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Geoffrey Tozer (1954-2009) : Associate Artist

Photo of Geoffrey Tozer

Photo: Pamela Freeman

On December 28, 2004 in Gulangyu, China, Geoffrey Tozer gave the last great recital of his career. He played some of the most difficult music written for the piano: from Scarlatti to Scriabin, Bach to Bartok and Mozart to Medtner. The three hour recital was filmed and Tozer performed magnificently although he was suffering from illness, compounded by the long term effects of hepatitis, contracted during his Asian tour in 1974. Tozer died on August 21, 2009, bringing to a premature end the most extensive and honoured career of any Australian pianist to that time.

In 1992, Tozer was nominated for the Grammy Award for Best Classical Performance. He was at the peak of his powers and the Grammy nomination, along with the Diapason D'Or awarded to him in France, recognized him as one of the world's leading pianists.

Tozer gave his first recital (televised) at five (a recording of which still exists). He performed Bach's F Minor concerto, with the Melbourne Symphony Orchestra at the age of eight. During the next five years he composed and built a substantial repertoire, giving recitals and concerts with leading orchestras in Australia. At ten he composed a piano concerto and was broadcast on ABC Radio playing his composition, 'The Frank Bridge Suite'. At thirteen, he became the world's youngest recipient of a Churchill Fellowship. In 1969, Tozer became the youngest ever semi-finalist in the Leeds Piano Competition. In 1970 he won first prize in the Alex de Vries Piano Competition in Belgium and first prize in the Royal Overseas League Competition. He was invited to play for the Royal Family and was presented to the Queen. In August 1970, aged fifteen, he made his debut at the Albert Hall in London, performing Mozart's Piano Concerto No 15. Engagements followed in the United Kingdom and Europe, including a Beethoven Sonata at E M Forster's Memorial Service, appearances with Daniel Barenboim's English Chamber Orchestra and, at the invitation of Benjamin Britten, performances with Rostropovich at the 1971 Aldeburgh Festival.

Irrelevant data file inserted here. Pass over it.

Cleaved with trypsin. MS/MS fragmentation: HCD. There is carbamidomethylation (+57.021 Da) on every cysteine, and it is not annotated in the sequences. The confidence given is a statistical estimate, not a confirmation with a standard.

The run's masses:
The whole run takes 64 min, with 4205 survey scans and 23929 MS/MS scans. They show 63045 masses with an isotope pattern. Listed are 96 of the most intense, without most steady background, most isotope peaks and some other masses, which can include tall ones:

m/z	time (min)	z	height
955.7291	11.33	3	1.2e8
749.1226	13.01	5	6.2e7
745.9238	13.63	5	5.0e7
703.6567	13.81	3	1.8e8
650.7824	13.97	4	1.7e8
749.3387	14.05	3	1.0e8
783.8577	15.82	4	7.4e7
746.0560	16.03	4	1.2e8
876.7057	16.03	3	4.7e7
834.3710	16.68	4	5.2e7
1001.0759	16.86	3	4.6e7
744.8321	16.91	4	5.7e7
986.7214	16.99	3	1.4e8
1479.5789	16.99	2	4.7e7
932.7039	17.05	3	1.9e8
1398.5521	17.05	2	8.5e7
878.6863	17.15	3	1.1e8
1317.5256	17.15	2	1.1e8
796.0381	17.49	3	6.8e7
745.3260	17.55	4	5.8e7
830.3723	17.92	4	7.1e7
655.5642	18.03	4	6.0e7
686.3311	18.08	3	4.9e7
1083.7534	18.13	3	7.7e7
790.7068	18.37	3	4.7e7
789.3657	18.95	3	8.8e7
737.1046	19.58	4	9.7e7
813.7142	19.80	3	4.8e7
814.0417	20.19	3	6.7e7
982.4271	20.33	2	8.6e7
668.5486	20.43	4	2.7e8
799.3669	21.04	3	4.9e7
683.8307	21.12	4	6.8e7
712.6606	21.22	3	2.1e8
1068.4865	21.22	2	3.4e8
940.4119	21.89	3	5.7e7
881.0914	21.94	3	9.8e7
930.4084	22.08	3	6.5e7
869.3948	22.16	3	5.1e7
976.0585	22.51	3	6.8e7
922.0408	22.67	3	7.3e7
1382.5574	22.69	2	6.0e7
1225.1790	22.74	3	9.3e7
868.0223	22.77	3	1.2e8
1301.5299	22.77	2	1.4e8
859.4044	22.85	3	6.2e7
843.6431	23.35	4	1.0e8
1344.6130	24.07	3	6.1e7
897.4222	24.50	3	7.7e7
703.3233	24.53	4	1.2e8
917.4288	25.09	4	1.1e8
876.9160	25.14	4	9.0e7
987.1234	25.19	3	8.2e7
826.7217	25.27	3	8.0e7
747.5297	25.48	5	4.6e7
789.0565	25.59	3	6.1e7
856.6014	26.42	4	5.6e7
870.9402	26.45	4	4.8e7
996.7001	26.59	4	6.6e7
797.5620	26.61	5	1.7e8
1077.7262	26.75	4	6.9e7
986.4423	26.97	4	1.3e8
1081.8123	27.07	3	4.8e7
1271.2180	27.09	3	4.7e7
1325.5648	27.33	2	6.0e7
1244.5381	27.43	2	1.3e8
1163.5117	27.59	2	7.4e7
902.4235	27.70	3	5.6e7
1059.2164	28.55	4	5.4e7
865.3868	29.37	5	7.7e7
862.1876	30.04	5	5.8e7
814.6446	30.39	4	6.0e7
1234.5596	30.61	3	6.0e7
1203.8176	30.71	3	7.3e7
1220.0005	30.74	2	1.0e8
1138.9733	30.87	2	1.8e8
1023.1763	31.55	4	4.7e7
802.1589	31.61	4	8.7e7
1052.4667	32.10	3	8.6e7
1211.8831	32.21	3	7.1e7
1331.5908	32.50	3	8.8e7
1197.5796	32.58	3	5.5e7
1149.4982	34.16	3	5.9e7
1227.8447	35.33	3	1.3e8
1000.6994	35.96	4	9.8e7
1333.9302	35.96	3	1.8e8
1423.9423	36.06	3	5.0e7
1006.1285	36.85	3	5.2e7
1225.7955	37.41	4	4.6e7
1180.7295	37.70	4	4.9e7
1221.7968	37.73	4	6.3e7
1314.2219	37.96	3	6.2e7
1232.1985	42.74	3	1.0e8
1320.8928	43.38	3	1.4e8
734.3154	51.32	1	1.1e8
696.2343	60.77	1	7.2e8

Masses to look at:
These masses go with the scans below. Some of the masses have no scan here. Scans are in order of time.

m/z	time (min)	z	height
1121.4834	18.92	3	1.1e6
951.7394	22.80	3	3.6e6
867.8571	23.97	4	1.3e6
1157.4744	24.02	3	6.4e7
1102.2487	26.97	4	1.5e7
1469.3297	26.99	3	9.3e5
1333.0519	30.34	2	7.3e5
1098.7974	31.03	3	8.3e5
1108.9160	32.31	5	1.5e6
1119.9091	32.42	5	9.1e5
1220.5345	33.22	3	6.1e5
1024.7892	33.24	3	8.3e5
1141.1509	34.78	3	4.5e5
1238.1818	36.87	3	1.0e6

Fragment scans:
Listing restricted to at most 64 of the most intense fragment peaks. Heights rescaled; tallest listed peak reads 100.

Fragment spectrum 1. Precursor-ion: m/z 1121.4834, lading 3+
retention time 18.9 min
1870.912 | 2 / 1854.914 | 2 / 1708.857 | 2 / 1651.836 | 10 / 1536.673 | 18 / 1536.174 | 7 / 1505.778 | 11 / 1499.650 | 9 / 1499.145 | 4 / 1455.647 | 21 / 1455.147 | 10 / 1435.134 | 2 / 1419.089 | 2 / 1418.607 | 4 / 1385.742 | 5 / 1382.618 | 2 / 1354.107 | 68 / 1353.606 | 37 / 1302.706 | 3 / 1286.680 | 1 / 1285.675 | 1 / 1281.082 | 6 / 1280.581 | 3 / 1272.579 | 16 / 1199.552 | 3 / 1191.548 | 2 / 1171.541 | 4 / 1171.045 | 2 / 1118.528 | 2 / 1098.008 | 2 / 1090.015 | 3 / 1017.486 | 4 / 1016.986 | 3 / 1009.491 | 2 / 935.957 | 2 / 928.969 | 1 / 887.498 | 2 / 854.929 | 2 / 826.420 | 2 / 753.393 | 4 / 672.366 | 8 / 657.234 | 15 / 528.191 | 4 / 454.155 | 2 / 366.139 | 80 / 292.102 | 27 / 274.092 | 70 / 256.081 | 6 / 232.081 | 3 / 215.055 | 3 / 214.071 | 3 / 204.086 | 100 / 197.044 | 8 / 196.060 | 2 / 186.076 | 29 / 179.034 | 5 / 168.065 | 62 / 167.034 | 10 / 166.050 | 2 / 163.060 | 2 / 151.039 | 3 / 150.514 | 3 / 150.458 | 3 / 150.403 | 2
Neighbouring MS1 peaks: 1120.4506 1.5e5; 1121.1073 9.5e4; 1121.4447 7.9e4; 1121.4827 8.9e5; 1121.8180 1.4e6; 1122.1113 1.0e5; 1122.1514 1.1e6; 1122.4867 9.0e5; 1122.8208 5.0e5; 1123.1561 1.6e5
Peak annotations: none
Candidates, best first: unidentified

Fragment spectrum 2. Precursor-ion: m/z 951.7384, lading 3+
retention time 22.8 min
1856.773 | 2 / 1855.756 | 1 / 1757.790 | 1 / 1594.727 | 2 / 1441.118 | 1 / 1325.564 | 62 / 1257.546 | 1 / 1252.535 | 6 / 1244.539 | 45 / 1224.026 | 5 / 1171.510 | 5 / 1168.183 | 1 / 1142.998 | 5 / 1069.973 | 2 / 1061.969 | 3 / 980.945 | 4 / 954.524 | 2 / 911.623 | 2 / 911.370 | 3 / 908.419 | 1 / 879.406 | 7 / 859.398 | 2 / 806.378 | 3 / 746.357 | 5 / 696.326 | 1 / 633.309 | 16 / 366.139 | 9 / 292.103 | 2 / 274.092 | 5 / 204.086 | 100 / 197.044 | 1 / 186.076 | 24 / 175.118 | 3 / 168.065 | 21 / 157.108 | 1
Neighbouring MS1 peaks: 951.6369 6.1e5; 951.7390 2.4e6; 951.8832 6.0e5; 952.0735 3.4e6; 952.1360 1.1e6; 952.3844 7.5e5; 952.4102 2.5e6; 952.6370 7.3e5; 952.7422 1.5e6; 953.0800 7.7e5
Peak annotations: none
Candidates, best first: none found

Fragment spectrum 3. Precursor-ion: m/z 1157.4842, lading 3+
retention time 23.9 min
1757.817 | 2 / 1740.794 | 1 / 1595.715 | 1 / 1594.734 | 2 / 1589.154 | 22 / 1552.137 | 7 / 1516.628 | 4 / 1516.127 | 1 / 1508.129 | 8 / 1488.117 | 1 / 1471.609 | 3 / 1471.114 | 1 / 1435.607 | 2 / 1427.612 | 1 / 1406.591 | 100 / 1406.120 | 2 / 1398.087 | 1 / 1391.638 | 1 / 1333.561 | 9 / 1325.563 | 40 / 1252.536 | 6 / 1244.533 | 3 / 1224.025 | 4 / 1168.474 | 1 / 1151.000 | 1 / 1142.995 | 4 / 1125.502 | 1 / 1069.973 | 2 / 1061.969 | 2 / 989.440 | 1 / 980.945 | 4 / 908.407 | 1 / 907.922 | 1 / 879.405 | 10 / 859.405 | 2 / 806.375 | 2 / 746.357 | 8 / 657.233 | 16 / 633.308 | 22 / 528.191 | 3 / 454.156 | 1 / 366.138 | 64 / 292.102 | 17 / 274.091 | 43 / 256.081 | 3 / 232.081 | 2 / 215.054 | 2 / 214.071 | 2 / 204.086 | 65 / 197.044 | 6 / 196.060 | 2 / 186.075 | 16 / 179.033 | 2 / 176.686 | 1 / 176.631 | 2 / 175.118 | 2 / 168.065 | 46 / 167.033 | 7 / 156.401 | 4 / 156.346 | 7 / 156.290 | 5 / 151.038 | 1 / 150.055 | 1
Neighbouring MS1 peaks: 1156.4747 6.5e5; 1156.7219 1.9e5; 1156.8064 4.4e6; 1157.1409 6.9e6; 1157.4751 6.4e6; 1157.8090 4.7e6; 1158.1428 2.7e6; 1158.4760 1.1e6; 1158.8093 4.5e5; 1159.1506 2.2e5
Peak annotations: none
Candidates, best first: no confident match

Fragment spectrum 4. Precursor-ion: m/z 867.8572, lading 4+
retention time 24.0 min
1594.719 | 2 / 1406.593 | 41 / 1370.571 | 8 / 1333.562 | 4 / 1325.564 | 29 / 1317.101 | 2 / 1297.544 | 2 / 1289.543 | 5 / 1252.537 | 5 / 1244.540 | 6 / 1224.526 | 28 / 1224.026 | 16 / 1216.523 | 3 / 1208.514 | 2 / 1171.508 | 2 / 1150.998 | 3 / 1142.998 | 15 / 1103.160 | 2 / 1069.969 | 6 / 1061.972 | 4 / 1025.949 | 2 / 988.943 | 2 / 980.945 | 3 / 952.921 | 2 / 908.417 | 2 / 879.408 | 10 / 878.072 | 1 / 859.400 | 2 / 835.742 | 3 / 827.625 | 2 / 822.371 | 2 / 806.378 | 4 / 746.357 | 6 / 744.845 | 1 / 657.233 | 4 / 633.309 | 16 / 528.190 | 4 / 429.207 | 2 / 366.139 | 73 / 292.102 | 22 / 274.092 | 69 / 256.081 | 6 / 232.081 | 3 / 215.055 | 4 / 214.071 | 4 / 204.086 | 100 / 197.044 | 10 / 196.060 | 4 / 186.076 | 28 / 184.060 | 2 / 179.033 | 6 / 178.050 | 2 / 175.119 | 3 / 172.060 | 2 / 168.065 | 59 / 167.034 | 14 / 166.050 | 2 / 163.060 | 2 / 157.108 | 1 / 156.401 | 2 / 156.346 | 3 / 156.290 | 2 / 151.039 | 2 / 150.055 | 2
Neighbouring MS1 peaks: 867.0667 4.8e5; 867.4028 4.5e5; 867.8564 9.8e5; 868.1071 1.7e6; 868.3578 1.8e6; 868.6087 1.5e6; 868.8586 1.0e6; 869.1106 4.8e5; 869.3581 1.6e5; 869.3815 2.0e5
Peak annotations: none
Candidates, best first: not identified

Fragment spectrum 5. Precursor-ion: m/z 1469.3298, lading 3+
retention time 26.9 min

Back in Australia (1972 - 1978) Tozer performed constantly there and periodically overseas. He continued to compose, made recordings for ABC radio, was awarded a second Churchill Fellowship (1973) and distinguished himself in the world's leading piano competitions: Van Cliburn (1973 and 1977), Leeds (1977), Rubinstein (1977) and Tchaikovsky (1978) in which he audaciously played his own Fugue in C#. By 1978, he had already composed at least 150 pieces of music for piano and other instruments, including the haunting Sonata in C (1978) and the extraordinarily difficult Prelude in C# (1978). In 1979, he returned to London and, in 1980, won the Gold Medal in the Third Rubinstein Piano Competition in Israel. He was just twenty-five at the pinnacle of his achievements in competitions and ready for his career as a major concert artist.